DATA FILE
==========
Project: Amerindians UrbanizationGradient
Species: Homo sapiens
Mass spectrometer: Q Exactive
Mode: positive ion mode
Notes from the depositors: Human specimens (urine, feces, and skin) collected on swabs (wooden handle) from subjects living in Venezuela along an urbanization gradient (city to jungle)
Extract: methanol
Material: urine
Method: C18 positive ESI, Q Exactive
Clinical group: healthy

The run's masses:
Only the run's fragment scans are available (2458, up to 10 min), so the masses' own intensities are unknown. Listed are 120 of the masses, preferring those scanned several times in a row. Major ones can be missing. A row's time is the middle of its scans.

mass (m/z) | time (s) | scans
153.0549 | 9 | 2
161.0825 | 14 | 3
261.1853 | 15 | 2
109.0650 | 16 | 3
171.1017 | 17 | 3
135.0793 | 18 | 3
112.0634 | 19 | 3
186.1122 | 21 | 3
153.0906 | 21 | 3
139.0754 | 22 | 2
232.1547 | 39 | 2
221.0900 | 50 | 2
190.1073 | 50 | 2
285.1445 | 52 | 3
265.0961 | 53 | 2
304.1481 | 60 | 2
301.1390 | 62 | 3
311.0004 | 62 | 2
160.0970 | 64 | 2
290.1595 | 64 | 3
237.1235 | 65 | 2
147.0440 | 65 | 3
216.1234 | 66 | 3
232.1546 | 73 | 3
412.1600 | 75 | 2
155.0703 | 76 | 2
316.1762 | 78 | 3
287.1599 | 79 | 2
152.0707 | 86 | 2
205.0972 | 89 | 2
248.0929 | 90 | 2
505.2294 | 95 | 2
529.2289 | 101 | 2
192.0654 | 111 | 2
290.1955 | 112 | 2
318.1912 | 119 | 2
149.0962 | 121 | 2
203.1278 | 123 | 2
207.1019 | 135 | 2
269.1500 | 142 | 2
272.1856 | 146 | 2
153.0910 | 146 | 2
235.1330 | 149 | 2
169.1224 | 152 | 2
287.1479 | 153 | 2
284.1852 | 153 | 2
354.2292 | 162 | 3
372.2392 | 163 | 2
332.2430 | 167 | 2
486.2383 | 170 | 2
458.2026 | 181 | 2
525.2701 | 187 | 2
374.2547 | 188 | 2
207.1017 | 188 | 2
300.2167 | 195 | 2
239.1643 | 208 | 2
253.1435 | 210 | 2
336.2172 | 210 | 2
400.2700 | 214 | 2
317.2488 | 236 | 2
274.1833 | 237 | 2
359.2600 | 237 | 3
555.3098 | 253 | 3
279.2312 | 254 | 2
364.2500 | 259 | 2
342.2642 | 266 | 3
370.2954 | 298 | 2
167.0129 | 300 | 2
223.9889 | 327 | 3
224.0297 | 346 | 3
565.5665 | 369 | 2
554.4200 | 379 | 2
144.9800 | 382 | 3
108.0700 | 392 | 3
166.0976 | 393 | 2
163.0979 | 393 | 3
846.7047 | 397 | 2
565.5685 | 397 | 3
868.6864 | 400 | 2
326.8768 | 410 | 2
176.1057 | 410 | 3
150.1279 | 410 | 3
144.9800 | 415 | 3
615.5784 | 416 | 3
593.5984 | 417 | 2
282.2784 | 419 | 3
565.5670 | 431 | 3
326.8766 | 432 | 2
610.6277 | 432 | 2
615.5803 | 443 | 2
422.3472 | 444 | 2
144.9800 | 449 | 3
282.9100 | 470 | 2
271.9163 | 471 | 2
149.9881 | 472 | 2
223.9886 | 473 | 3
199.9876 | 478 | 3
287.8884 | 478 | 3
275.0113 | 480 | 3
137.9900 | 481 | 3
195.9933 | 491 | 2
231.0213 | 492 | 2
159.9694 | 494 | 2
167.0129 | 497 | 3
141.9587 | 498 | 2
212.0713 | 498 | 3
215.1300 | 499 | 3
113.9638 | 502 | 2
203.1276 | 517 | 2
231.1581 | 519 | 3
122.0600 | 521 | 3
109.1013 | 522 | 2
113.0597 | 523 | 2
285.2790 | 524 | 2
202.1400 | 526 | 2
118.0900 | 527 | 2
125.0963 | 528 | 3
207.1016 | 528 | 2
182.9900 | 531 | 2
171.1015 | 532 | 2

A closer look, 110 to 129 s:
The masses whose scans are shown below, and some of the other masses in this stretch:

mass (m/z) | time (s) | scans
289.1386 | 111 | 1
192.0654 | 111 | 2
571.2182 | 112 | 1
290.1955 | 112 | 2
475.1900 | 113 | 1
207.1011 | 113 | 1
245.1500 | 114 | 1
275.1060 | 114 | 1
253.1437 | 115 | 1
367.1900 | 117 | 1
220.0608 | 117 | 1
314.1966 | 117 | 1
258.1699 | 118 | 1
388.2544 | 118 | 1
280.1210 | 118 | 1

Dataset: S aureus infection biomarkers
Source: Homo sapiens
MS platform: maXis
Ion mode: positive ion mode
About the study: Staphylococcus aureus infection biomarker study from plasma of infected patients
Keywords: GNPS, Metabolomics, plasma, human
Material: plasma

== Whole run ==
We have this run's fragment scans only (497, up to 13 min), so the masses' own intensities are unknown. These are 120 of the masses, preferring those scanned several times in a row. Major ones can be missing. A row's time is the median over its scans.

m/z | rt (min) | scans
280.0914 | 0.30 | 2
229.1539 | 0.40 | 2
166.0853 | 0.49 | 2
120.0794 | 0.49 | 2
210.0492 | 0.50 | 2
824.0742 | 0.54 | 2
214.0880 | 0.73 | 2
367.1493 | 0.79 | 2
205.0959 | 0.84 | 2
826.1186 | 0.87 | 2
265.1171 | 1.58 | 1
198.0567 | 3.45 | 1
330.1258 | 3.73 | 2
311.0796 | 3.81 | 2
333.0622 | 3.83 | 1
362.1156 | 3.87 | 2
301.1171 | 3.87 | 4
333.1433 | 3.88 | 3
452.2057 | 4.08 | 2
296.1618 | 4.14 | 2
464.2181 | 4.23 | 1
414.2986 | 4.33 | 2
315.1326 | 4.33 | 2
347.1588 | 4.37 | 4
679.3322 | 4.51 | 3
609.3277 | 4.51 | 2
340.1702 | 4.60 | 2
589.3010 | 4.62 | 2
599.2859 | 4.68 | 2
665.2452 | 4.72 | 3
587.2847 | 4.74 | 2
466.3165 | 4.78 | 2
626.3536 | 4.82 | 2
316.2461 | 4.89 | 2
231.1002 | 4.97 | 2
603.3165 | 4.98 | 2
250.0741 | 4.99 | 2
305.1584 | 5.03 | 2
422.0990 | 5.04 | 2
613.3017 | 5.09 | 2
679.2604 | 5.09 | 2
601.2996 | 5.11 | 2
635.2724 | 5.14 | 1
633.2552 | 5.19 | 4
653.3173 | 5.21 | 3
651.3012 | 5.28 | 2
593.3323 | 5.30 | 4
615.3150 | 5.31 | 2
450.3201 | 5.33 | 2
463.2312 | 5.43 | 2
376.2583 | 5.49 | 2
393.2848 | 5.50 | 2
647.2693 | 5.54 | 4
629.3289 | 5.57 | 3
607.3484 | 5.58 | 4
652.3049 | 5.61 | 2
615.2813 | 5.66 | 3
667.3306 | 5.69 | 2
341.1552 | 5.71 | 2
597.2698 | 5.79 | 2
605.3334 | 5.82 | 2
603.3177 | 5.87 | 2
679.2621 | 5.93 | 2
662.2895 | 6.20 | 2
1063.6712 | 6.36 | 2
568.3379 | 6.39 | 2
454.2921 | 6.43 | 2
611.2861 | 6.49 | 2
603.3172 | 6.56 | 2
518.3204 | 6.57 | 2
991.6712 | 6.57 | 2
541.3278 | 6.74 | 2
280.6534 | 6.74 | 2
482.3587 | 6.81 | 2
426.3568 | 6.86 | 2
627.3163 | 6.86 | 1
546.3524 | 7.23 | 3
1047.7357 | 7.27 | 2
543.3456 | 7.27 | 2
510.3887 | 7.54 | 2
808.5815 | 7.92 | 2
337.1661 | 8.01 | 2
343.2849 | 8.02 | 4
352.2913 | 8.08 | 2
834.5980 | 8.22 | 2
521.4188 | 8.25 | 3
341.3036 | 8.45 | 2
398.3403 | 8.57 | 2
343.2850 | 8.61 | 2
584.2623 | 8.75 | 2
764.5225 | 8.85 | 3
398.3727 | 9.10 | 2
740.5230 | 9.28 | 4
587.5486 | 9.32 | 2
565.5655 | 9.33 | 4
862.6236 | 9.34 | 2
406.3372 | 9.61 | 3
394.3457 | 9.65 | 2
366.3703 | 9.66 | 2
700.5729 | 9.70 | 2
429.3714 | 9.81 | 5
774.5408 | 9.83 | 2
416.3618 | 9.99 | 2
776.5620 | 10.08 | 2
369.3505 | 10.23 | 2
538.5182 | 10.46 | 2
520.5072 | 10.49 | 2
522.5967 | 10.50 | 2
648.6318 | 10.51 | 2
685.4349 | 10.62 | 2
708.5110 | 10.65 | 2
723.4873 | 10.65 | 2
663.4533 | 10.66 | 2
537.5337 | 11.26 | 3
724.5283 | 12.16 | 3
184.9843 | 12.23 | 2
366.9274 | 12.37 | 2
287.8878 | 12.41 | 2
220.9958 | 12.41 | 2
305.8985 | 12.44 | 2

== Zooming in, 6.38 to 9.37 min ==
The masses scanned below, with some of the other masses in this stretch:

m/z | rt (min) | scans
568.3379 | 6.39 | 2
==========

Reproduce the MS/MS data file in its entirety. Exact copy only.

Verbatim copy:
Project: Amerindians UrbanizationGradient
Species: Homo sapiens
Mass spectrometer: Q Exactive
Mode: positive ion mode
Notes from the depositors: Human specimens (urine, feces, and skin) collected on swabs (wooden handle) from subjects living in Venezuela along an urbanization gradient (city to jungle)
Extract: methanol
Material: urine
Method: C18 positive ESI, Q Exactive
Clinical group: healthy

The run's masses:
Only the run's fragment scans are available (2458, up to 10 min), so the masses' own intensities are unknown. Listed are 120 of the masses, preferring those scanned several times in a row. Major ones can be missing. A row's time is the middle of its scans.

mass (m/z) | time (s) | scans
153.0549 | 9 | 2
161.0825 | 14 | 3
261.1853 | 15 | 2
109.0650 | 16 | 3
171.1017 | 17 | 3
135.0793 | 18 | 3
112.0634 | 19 | 3
186.1122 | 21 | 3
153.0906 | 21 | 3
139.0754 | 22 | 2
232.1547 | 39 | 2
221.0900 | 50 | 2
190.1073 | 50 | 2
285.1445 | 52 | 3
265.0961 | 53 | 2
304.1481 | 60 | 2
301.1390 | 62 | 3
311.0004 | 62 | 2
160.0970 | 64 | 2
290.1595 | 64 | 3
237.1235 | 65 | 2
147.0440 | 65 | 3
216.1234 | 66 | 3
232.1546 | 73 | 3
412.1600 | 75 | 2
155.0703 | 76 | 2
316.1762 | 78 | 3
287.1599 | 79 | 2
152.0707 | 86 | 2
205.0972 | 89 | 2
248.0929 | 90 | 2
505.2294 | 95 | 2
529.2289 | 101 | 2
192.0654 | 111 | 2
290.1955 | 112 | 2
318.1912 | 119 | 2
149.0962 | 121 | 2
203.1278 | 123 | 2
207.1019 | 135 | 2
269.1500 | 142 | 2
272.1856 | 146 | 2
153.0910 | 146 | 2
235.1330 | 149 | 2
169.1224 | 152 | 2
287.1479 | 153 | 2
284.1852 | 153 | 2
354.2292 | 162 | 3
372.2392 | 163 | 2
332.2430 | 167 | 2
486.2383 | 170 | 2
458.2026 | 181 | 2
525.2701 | 187 | 2
374.2547 | 188 | 2
207.1017 | 188 | 2
300.2167 | 195 | 2
239.1643 | 208 | 2
253.1435 | 210 | 2
336.2172 | 210 | 2
400.2700 | 214 | 2
317.2488 | 236 | 2
274.1833 | 237 | 2
359.2600 | 237 | 3
555.3098 | 253 | 3
279.2312 | 254 | 2
364.2500 | 259 | 2
342.2642 | 266 | 3
370.2954 | 298 | 2
167.0129 | 300 | 2
223.9889 | 327 | 3
224.0297 | 346 | 3
565.5665 | 369 | 2
554.4200 | 379 | 2
144.9800 | 382 | 3
108.0700 | 392 | 3
166.0976 | 393 | 2
163.0979 | 393 | 3
846.7047 | 397 | 2
565.5685 | 397 | 3
868.6864 | 400 | 2
326.8768 | 410 | 2
176.1057 | 410 | 3
150.1279 | 410 | 3
144.9800 | 415 | 3
615.5784 | 416 | 3
593.5984 | 417 | 2
282.2784 | 419 | 3
565.5670 | 431 | 3
326.8766 | 432 | 2
610.6277 | 432 | 2
615.5803 | 443 | 2
422.3472 | 444 | 2
144.9800 | 449 | 3
282.9100 | 470 | 2
271.9163 | 471 | 2
149.9881 | 472 | 2
223.9886 | 473 | 3
199.9876 | 478 | 3
287.8884 | 478 | 3
275.0113 | 480 | 3
137.9900 | 481 | 3
195.9933 | 491 | 2
231.0213 | 492 | 2
159.9694 | 494 | 2
167.0129 | 497 | 3
141.9587 | 498 | 2
212.0713 | 498 | 3
215.1300 | 499 | 3
113.9638 | 502 | 2
203.1276 | 517 | 2
231.1581 | 519 | 3
122.0600 | 521 | 3
109.1013 | 522 | 2
113.0597 | 523 | 2
285.2790 | 524 | 2
202.1400 | 526 | 2
118.0900 | 527 | 2
125.0963 | 528 | 3
207.1016 | 528 | 2
182.9900 | 531 | 2
171.1015 | 532 | 2

A closer look, 110 to 129 s:
The masses whose scans are shown below, and some of the other masses in this stretch:

mass (m/z) | time (s) | scans
289.1386 | 111 | 1
192.0654 | 111 | 2
571.2182 | 112 | 1
290.1955 | 112 | 2
475.1900 | 113 | 1
207.1011 | 113 | 1
245.1500 | 114 | 1
275.1060 | 114 | 1
253.1437 | 115 | 1
367.1900 | 117 | 1
220.0608 | 117 | 1
314.1966 | 117 | 1
258.1699 | 118 | 1
388.2544 | 118 | 1
280.1210 | 118 | 1

Dataset: S aureus infection biomarkers
Source: Homo sapiens
MS platform: maXis
Ion mode: positive ion mode
About the study: Staphylococcus aureus infection biomarker study from plasma of infected patients
Keywords: GNPS, Metabolomics, plasma, human
Material: plasma

== Whole run ==
We have this run's fragment scans only (497, up to 13 min), so the masses' own intensities are unknown. These are 120 of the masses, preferring those scanned several times in a row. Major ones can be missing. A row's time is the median over its scans.

m/z | rt (min) | scans
280.0914 | 0.30 | 2
229.1539 | 0.40 | 2
166.0853 | 0.49 | 2
120.0794 | 0.49 | 2
210.0492 | 0.50 | 2
824.0742 | 0.54 | 2
214.0880 | 0.73 | 2
367.1493 | 0.79 | 2
205.0959 | 0.84 | 2
826.1186 | 0.87 | 2
265.1171 | 1.58 | 1
198.0567 | 3.45 | 1
330.1258 | 3.73 | 2
311.0796 | 3.81 | 2
333.0622 | 3.83 | 1
362.1156 | 3.87 | 2
301.1171 | 3.87 | 4
333.1433 | 3.88 | 3
452.2057 | 4.08 | 2
296.1618 | 4.14 | 2
464.2181 | 4.23 | 1
414.2986 | 4.33 | 2
315.1326 | 4.33 | 2
347.1588 | 4.37 | 4
679.3322 | 4.51 | 3
609.3277 | 4.51 | 2
340.1702 | 4.60 | 2
589.3010 | 4.62 | 2
599.2859 | 4.68 | 2
665.2452 | 4.72 | 3
587.2847 | 4.74 | 2
466.3165 | 4.78 | 2
626.3536 | 4.82 | 2
316.2461 | 4.89 | 2
231.1002 | 4.97 | 2
603.3165 | 4.98 | 2
250.0741 | 4.99 | 2
305.1584 | 5.03 | 2
422.0990 | 5.04 | 2
613.3017 | 5.09 | 2
679.2604 | 5.09 | 2
601.2996 | 5.11 | 2
635.2724 | 5.14 | 1
633.2552 | 5.19 | 4
653.3173 | 5.21 | 3
651.3012 | 5.28 | 2
593.3323 | 5.30 | 4
615.3150 | 5.31 | 2
450.3201 | 5.33 | 2
463.2312 | 5.43 | 2
376.2583 | 5.49 | 2
393.2848 | 5.50 | 2
647.2693 | 5.54 | 4
629.3289 | 5.57 | 3
607.3484 | 5.58 | 4
652.3049 | 5.61 | 2
615.2813 | 5.66 | 3
667.3306 | 5.69 | 2
341.1552 | 5.71 | 2
597.2698 | 5.79 | 2
605.3334 | 5.82 | 2
603.3177 | 5.87 | 2
679.2621 | 5.93 | 2
662.2895 | 6.20 | 2
1063.6712 | 6.36 | 2
568.3379 | 6.39 | 2
454.2921 | 6.43 | 2
611.2861 | 6.49 | 2
603.3172 | 6.56 | 2
518.3204 | 6.57 | 2
991.6712 | 6.57 | 2
541.3278 | 6.74 | 2
280.6534 | 6.74 | 2
482.3587 | 6.81 | 2
426.3568 | 6.86 | 2
627.3163 | 6.86 | 1
546.3524 | 7.23 | 3
1047.7357 | 7.27 | 2
543.3456 | 7.27 | 2
510.3887 | 7.54 | 2
808.5815 | 7.92 | 2
337.1661 | 8.01 | 2
343.2849 | 8.02 | 4
352.2913 | 8.08 | 2
834.5980 | 8.22 | 2
521.4188 | 8.25 | 3
341.3036 | 8.45 | 2
398.3403 | 8.57 | 2
343.2850 | 8.61 | 2
584.2623 | 8.75 | 2
764.5225 | 8.85 | 3
398.3727 | 9.10 | 2
740.5230 | 9.28 | 4
587.5486 | 9.32 | 2
565.5655 | 9.33 | 4
862.6236 | 9.34 | 2
406.3372 | 9.61 | 3
394.3457 | 9.65 | 2
366.3703 | 9.66 | 2
700.5729 | 9.70 | 2
429.3714 | 9.81 | 5
774.5408 | 9.83 | 2
416.3618 | 9.99 | 2
776.5620 | 10.08 | 2
369.3505 | 10.23 | 2
538.5182 | 10.46 | 2
520.5072 | 10.49 | 2
522.5967 | 10.50 | 2
648.6318 | 10.51 | 2
685.4349 | 10.62 | 2
708.5110 | 10.65 | 2
723.4873 | 10.65 | 2
663.4533 | 10.66 | 2
537.5337 | 11.26 | 3
724.5283 | 12.16 | 3
184.9843 | 12.23 | 2
366.9274 | 12.37 | 2
287.8878 | 12.41 | 2
220.9958 | 12.41 | 2
305.8985 | 12.44 | 2

== Zooming in, 6.38 to 9.37 min ==
The masses scanned below, with some of the other masses in this stretch:

m/z | rt (min) | scans
568.3379 | 6.39 | 2